When writing plugins, especially doing server-side AntiCheat where dealing with raycasts, colliders, and positioning is critical, being able to view positions in the 3D world is insanely useful. In new Rust, this is trivial - you either spawn a small sphere at that position, or can send a command to the client which draws one for you. But in Legacy? Not so much. Not only do they not handily provide a command for drawing spheres, they also don't include many assets which can be dynamically spawned (somewhere between 10 and 30 in total, compared to new Rust's hundreds, if not thousands). Enter PositionHighlighter.
The idea is to use the aforementioned RPC calls (which are basically essential for this whole modding platform to be of any use), and have one of the calls spawn a sphere at given coordinates, of a given size and 'stay-alive' time. This means we can take positions serverside (such as the position of a sleeping bag, or a wood gate) and display them on the client via a little grey sphere, making it much easier to see whether the distances and positions you're using are appropriate. This won't mean much to any players, aside from the fact that it'll be a lot less stressful when developing new AntiCheat/AntiGlitch methods and patches.
Previously, I would have to do some next level hacky-code type shit to get the websocket responsible for streaming mods to shutdown properly when the server does. This worked okayyyyisshshh, but was still hacky as fuck. Turns out Oxide has an OnShutdown function which you can override in extensions (but isn't a hook for some reason cough, yet). All in all, I'm now using that, and I can once again be at peace with the world.
Compiler is now 10% less bootless, beetle-headed boor-pig
The compiler enjoyed having a fit whenever you felt like using it. It revelled in complaining about files being in use when they weren't (but still managing to compile them anyway), and was starting to do my head in. Not to mention, DraB really doesn't like big red errors.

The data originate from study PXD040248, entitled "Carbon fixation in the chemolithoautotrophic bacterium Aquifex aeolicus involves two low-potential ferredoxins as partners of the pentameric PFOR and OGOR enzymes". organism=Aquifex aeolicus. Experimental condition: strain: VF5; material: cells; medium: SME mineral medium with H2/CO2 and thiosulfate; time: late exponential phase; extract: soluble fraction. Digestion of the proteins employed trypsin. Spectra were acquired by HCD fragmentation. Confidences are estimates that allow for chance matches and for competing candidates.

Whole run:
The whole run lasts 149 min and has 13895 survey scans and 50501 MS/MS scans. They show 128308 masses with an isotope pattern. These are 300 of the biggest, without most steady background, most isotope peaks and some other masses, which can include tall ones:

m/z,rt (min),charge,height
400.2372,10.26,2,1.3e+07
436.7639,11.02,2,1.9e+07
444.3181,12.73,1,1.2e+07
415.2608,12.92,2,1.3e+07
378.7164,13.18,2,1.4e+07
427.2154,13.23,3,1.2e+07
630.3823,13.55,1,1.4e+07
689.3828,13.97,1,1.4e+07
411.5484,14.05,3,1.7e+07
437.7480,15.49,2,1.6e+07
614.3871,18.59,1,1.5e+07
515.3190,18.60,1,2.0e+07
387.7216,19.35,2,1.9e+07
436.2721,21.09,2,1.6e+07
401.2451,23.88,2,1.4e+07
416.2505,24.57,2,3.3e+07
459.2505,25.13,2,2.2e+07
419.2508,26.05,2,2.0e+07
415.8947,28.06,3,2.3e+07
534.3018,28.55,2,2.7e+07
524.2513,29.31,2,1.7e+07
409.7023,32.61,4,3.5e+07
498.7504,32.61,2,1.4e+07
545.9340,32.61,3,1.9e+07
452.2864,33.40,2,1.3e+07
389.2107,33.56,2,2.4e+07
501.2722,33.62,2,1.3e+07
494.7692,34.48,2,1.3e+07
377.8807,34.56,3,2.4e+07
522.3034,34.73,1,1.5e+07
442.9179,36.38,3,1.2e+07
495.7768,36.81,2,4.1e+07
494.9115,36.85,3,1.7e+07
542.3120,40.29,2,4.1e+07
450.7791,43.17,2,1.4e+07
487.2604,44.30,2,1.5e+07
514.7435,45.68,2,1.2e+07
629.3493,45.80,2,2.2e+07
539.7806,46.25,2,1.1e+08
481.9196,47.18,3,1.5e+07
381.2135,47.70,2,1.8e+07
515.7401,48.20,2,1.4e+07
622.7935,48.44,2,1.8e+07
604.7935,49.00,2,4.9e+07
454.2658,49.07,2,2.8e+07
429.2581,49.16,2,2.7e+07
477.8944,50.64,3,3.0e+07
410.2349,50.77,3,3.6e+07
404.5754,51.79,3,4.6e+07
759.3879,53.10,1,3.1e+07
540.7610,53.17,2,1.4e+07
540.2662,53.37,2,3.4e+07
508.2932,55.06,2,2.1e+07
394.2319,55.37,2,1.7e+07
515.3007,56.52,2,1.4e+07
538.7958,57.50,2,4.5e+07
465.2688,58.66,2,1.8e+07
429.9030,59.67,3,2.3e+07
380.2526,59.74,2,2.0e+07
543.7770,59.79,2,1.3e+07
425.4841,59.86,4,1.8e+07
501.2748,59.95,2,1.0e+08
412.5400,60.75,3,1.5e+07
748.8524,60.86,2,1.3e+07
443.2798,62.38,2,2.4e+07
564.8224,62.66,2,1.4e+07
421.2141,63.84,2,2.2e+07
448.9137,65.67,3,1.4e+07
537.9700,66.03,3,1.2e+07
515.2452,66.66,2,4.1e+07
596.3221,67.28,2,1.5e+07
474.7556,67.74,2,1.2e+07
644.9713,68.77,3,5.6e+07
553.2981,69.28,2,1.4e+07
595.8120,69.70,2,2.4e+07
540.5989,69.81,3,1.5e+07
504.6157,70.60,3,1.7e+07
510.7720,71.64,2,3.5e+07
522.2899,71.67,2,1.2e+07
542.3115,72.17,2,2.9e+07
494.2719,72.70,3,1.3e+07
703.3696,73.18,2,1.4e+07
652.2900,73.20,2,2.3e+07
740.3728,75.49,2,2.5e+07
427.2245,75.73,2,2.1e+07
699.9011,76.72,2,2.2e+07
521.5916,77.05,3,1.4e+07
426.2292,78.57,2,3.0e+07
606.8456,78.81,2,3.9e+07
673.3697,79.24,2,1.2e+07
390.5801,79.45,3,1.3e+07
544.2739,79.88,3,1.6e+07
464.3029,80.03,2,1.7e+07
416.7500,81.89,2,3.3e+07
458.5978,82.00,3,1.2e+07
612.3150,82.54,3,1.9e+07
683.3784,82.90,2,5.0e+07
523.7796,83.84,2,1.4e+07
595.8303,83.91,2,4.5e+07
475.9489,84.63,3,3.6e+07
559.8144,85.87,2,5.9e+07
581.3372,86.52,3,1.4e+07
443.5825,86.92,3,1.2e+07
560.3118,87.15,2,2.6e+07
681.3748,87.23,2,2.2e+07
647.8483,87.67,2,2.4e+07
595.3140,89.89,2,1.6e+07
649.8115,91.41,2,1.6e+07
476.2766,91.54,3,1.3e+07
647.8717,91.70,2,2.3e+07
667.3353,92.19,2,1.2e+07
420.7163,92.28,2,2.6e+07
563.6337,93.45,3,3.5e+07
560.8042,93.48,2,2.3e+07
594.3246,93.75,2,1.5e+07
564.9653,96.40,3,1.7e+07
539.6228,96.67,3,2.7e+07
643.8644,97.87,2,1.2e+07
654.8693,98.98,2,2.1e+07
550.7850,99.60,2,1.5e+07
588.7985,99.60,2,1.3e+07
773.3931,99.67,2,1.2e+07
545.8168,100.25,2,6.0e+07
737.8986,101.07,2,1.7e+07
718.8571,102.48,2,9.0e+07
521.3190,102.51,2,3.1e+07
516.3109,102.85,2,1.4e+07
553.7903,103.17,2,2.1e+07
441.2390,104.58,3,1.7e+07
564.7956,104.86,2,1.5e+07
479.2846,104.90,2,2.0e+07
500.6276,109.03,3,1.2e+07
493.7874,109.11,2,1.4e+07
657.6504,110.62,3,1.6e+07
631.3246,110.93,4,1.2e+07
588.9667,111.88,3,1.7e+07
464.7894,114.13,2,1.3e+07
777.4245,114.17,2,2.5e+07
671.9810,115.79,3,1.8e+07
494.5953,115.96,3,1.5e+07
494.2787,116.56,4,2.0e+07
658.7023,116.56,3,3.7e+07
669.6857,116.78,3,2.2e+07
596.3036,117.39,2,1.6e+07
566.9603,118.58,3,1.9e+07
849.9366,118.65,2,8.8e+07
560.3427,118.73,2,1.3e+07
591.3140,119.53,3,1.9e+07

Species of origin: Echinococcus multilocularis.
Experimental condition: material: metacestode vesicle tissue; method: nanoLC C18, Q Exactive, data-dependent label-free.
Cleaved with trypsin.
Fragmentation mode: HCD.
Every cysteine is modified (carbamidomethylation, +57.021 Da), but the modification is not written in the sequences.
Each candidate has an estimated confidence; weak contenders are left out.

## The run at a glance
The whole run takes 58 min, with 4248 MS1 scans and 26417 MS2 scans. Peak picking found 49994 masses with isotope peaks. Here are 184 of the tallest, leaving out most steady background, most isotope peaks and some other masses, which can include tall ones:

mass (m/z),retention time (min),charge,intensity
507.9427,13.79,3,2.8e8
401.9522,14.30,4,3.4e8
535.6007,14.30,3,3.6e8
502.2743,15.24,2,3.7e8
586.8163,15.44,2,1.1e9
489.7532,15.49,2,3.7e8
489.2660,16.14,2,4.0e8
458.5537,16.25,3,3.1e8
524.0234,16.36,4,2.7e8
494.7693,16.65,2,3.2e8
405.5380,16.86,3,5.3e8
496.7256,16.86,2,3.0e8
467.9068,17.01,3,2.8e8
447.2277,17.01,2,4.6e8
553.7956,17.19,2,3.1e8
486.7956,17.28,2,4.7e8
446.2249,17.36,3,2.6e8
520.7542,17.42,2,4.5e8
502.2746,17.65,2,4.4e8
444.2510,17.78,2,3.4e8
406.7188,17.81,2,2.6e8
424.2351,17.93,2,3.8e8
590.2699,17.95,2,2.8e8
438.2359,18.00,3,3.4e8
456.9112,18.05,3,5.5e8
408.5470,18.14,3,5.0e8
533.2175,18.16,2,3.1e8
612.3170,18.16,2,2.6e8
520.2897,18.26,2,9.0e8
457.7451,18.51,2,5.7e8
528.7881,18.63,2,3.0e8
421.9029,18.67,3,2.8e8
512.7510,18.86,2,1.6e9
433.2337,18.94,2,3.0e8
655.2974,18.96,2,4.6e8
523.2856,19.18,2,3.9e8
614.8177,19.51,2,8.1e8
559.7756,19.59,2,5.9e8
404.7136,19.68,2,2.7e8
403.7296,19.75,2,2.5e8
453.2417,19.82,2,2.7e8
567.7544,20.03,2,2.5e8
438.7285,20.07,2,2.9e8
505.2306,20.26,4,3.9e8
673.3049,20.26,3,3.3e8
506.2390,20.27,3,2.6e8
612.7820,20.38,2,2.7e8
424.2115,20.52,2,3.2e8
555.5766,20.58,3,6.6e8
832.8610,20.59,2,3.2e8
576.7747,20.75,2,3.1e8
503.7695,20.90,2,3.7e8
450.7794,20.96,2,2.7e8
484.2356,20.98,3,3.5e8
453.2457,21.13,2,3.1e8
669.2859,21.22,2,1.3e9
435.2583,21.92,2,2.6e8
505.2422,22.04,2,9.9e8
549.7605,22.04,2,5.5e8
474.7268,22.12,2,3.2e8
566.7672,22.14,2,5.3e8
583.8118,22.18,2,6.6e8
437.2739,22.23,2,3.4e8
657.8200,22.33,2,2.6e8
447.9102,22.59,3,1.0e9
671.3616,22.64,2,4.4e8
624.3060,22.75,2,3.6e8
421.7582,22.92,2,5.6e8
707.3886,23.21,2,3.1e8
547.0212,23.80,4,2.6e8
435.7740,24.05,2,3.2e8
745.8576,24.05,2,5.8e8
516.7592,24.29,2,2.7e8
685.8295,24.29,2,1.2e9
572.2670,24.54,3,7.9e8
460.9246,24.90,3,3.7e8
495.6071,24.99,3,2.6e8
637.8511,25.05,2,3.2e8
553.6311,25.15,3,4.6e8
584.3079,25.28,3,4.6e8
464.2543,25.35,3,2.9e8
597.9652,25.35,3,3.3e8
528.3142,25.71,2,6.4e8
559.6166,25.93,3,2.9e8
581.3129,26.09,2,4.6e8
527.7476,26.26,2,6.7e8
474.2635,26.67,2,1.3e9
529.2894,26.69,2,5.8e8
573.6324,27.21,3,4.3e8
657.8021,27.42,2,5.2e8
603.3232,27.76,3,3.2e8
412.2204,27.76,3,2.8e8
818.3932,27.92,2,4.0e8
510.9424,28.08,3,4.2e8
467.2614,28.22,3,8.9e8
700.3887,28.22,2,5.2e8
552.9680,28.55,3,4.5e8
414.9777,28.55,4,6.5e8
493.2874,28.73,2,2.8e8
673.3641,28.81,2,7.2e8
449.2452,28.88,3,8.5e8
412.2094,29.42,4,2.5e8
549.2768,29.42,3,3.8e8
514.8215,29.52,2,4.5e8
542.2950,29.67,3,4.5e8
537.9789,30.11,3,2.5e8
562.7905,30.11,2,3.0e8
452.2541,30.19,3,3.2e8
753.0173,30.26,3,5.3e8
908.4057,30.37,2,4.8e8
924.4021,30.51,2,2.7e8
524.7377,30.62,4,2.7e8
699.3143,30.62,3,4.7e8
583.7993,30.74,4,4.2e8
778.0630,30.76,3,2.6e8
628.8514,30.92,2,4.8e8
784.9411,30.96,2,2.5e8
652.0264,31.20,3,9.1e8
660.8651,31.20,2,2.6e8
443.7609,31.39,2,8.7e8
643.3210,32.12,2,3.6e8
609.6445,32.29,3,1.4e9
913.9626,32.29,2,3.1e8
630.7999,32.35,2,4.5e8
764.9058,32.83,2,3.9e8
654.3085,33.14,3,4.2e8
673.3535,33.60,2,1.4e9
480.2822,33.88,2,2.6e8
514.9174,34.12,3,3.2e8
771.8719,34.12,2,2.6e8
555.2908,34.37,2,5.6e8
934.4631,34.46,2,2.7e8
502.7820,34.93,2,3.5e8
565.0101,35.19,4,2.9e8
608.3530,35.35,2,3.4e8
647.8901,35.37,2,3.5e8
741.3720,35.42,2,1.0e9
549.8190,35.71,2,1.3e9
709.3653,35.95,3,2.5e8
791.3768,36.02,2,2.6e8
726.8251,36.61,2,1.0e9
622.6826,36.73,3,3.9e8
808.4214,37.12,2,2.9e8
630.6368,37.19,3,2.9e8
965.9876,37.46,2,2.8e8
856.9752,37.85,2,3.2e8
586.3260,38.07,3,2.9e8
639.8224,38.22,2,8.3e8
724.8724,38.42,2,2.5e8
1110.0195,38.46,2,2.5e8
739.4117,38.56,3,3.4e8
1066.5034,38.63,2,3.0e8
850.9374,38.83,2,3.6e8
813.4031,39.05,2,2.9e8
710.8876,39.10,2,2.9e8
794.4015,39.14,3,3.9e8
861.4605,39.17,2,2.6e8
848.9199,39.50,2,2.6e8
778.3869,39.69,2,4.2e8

I jumped in and swung my keyboard about, and managed to make things a little better. It seems to throw a fit slightly less often, but "don't you dare try to compile two mods at once or I'll av ya!" - I'll fix this at some point. Maybe.
Although it seems like little progress has been made, you have to bear in mind there is little reward for the amount of time inputted. Each of these subjects excluding the namespace tidying and the PositionHighlighter itself took multiple hours. Conglomerated into a single post, you're currently looking at a couple months of break and a couple more of progress. Not to mention this isn't all I have to talk about - I have been working on some more skitz shit.
In a few days time (at most) I may be be able to rustle something a little more exciting up for you. Some of you may already know what I'm probably going to show, but hopefully for a lot of you this'll be the first time you'll see it, at least in action. While we're on the topic of adding things, I've also got something short coming on removing things. Expect that to come first.